Kentucky Senator Rand Paul brought a point of order to the upper chamber as senators were sworn in for the beginning of President Trump’s second impeachment trial. He asked the attending lawmakers to vote on whether the prosecution itself was still constitutional as the man in question had already left office. In a stunning upset for Democrats – although perhaps not a surprising one – just five Republicans sided with the majority party. Does this mean the impeachment trial is officially “dead on arrival,” as stated by Paul? And if not, what purpose can be gained from continuing a case that is almost certain to fall at the final hurdle?
A Numbers Problem
To convict Trump requires a two-thirds majority, meaning 17 Republicans would have to side with the 48 Democrats and two Independents. Only then could the Senate move to a second simple majority vote of barring the former president from public office in the future. Paul’s point of order suggests that GOP senators who find the whole affair unconstitutional will likely not vote to convict, and this was almost certainly the purpose of making it.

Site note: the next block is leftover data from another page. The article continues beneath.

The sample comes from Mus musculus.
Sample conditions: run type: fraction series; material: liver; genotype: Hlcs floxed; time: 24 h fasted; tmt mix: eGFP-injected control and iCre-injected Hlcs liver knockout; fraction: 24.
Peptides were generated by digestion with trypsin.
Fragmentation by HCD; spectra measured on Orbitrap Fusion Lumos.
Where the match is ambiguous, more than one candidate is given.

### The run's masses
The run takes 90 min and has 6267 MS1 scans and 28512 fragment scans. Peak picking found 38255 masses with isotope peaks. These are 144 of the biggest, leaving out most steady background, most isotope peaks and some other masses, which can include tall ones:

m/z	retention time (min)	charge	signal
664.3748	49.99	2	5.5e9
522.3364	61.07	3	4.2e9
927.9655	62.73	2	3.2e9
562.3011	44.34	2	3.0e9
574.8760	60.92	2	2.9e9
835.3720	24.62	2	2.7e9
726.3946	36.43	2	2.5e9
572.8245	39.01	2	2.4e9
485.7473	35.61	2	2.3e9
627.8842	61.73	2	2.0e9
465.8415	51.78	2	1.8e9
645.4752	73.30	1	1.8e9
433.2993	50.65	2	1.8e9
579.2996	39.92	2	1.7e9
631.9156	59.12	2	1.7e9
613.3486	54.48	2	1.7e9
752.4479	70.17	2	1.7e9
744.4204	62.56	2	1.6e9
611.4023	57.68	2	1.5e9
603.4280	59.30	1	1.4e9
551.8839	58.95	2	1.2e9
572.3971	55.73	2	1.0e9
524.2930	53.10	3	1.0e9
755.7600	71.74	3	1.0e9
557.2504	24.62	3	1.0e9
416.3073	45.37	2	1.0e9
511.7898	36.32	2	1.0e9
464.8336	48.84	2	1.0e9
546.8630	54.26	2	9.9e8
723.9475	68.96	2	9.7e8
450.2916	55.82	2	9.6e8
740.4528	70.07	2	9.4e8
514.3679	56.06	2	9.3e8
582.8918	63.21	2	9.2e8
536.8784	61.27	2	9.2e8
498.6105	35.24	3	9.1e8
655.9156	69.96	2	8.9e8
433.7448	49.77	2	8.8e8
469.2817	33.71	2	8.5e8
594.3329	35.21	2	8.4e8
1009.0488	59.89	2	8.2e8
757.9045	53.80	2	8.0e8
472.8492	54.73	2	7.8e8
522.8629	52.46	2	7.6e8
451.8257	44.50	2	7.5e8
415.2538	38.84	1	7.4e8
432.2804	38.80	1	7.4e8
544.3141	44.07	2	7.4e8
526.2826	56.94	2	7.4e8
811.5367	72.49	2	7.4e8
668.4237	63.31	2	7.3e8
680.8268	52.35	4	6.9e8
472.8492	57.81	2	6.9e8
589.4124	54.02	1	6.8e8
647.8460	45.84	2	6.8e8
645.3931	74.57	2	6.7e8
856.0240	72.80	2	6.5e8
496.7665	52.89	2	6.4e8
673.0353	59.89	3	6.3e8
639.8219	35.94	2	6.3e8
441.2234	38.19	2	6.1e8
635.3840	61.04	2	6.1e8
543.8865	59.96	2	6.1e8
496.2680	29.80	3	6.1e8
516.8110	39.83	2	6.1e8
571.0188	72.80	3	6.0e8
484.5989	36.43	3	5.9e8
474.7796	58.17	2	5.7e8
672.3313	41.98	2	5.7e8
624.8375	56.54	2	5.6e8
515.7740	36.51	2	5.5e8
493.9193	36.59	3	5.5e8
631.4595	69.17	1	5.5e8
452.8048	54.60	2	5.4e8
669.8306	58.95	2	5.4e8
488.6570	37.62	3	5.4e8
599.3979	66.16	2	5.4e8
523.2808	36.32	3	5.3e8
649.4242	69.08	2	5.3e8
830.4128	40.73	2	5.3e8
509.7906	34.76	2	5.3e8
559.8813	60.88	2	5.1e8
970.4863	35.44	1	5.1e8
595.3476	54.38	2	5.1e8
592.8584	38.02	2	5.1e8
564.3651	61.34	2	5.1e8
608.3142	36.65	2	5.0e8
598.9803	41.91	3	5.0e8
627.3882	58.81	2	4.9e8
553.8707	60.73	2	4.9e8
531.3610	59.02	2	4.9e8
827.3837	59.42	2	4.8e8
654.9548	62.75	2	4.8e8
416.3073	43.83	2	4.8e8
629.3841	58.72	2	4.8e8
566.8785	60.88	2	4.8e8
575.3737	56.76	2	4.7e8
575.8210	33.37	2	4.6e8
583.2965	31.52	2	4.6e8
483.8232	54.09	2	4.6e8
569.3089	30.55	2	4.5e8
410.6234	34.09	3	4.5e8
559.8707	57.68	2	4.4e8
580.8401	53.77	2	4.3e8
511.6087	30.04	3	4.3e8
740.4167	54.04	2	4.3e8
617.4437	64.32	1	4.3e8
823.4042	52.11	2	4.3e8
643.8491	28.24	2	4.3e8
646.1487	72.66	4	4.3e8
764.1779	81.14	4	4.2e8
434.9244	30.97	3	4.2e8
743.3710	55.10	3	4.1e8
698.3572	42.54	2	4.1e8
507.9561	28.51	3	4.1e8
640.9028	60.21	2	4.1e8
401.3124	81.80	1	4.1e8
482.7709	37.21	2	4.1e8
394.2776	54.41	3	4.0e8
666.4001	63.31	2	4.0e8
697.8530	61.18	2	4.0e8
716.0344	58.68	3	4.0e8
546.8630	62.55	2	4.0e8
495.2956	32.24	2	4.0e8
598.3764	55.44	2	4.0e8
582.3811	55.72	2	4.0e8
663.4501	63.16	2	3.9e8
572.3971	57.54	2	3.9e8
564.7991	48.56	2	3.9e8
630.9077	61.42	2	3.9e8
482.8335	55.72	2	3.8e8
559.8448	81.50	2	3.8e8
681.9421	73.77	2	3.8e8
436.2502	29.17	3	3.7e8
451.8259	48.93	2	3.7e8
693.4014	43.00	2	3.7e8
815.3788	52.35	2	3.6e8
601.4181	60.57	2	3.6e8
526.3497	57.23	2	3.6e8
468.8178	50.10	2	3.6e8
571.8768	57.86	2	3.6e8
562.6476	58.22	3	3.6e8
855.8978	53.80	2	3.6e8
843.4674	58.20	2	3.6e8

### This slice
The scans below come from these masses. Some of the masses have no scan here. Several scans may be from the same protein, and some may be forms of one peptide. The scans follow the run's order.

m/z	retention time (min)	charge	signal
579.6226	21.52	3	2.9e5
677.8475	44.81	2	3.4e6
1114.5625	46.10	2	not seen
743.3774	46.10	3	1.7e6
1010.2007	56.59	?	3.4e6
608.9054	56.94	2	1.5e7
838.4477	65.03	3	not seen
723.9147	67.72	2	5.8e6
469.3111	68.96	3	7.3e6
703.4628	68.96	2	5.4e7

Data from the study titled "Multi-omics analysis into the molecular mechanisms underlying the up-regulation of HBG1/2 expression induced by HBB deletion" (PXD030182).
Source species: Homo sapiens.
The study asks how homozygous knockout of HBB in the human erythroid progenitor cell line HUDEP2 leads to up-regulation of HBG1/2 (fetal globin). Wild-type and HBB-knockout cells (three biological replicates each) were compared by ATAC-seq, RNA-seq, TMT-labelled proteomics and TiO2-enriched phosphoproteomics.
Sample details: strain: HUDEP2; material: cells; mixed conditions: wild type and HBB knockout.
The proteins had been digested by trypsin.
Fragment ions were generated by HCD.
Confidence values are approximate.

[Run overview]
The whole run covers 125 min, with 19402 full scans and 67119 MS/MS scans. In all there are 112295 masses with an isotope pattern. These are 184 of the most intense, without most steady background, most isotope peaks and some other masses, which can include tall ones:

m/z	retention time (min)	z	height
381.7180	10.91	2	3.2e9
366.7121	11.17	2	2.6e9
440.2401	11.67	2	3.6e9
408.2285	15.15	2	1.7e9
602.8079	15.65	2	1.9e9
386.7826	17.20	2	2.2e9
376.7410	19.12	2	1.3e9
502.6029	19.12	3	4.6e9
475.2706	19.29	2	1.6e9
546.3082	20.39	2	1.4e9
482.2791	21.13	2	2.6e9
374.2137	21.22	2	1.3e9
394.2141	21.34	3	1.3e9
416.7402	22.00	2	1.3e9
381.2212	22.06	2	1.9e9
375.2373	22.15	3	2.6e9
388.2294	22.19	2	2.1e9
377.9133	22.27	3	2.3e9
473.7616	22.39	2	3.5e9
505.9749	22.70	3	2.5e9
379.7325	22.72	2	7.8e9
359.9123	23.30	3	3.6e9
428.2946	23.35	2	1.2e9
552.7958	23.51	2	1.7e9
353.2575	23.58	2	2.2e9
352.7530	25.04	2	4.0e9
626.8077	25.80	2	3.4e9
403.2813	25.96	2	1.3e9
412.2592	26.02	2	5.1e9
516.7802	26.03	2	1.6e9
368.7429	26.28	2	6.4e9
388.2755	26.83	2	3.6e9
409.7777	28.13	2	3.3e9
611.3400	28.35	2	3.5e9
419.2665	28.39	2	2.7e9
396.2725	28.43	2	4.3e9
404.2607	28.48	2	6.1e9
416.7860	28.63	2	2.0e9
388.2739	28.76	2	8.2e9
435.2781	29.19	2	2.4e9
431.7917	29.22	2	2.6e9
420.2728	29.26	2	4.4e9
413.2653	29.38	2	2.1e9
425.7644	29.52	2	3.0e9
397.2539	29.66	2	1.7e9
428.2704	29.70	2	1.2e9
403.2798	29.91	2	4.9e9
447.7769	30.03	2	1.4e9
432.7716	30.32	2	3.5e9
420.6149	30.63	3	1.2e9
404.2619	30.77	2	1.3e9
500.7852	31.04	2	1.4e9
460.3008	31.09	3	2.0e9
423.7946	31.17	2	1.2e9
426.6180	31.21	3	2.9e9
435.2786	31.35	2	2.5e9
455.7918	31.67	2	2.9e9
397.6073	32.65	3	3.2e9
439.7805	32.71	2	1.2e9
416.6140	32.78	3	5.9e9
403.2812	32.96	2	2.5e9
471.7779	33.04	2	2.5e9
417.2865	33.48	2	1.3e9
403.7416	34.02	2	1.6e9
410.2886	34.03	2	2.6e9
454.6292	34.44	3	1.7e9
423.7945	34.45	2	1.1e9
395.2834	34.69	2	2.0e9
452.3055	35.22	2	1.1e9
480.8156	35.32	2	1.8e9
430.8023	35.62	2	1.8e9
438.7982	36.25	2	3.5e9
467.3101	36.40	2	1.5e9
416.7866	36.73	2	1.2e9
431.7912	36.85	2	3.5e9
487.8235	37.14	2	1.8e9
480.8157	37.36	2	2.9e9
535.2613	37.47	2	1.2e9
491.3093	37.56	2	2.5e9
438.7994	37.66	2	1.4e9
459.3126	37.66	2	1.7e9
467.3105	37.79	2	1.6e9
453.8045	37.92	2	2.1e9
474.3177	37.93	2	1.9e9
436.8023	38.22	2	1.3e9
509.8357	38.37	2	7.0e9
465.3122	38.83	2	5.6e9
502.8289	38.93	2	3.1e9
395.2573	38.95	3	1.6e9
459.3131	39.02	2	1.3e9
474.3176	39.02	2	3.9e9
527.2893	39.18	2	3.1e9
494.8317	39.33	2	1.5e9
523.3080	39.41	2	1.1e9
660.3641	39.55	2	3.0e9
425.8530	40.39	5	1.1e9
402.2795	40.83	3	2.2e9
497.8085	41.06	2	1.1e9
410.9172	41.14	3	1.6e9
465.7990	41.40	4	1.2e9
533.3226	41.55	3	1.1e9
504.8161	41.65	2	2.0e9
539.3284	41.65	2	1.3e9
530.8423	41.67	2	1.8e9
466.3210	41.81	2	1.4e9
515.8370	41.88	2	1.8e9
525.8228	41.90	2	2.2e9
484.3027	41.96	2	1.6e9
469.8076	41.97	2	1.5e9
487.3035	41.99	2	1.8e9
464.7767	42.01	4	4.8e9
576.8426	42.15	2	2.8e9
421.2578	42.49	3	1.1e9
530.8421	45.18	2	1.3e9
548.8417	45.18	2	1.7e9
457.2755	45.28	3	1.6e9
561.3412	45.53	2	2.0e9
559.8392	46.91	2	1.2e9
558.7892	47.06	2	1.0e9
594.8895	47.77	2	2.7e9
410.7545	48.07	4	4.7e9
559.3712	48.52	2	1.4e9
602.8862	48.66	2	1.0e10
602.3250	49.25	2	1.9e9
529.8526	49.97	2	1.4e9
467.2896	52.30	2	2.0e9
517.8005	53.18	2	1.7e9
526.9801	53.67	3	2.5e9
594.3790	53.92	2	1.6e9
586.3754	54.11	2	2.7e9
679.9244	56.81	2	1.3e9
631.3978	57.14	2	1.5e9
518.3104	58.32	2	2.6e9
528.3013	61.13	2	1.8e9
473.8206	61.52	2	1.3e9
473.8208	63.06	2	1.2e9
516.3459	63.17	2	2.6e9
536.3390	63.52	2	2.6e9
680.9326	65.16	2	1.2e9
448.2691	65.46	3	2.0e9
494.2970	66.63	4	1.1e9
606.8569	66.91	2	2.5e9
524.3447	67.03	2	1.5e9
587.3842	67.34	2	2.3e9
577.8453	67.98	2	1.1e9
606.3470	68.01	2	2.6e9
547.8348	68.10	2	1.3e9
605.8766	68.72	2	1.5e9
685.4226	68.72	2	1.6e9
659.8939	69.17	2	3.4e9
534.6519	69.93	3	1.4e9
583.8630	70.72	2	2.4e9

Senior Democrats are caught between a rock and a hard place. It is now apparent that the trial will not lead to a conviction or a barring of Donald Trump from holding office further down the line. It is also evident that to pursue the prosecution to its bitter end will be seen by the voting public as an exercise in vanity and spite. But these are not the only problems.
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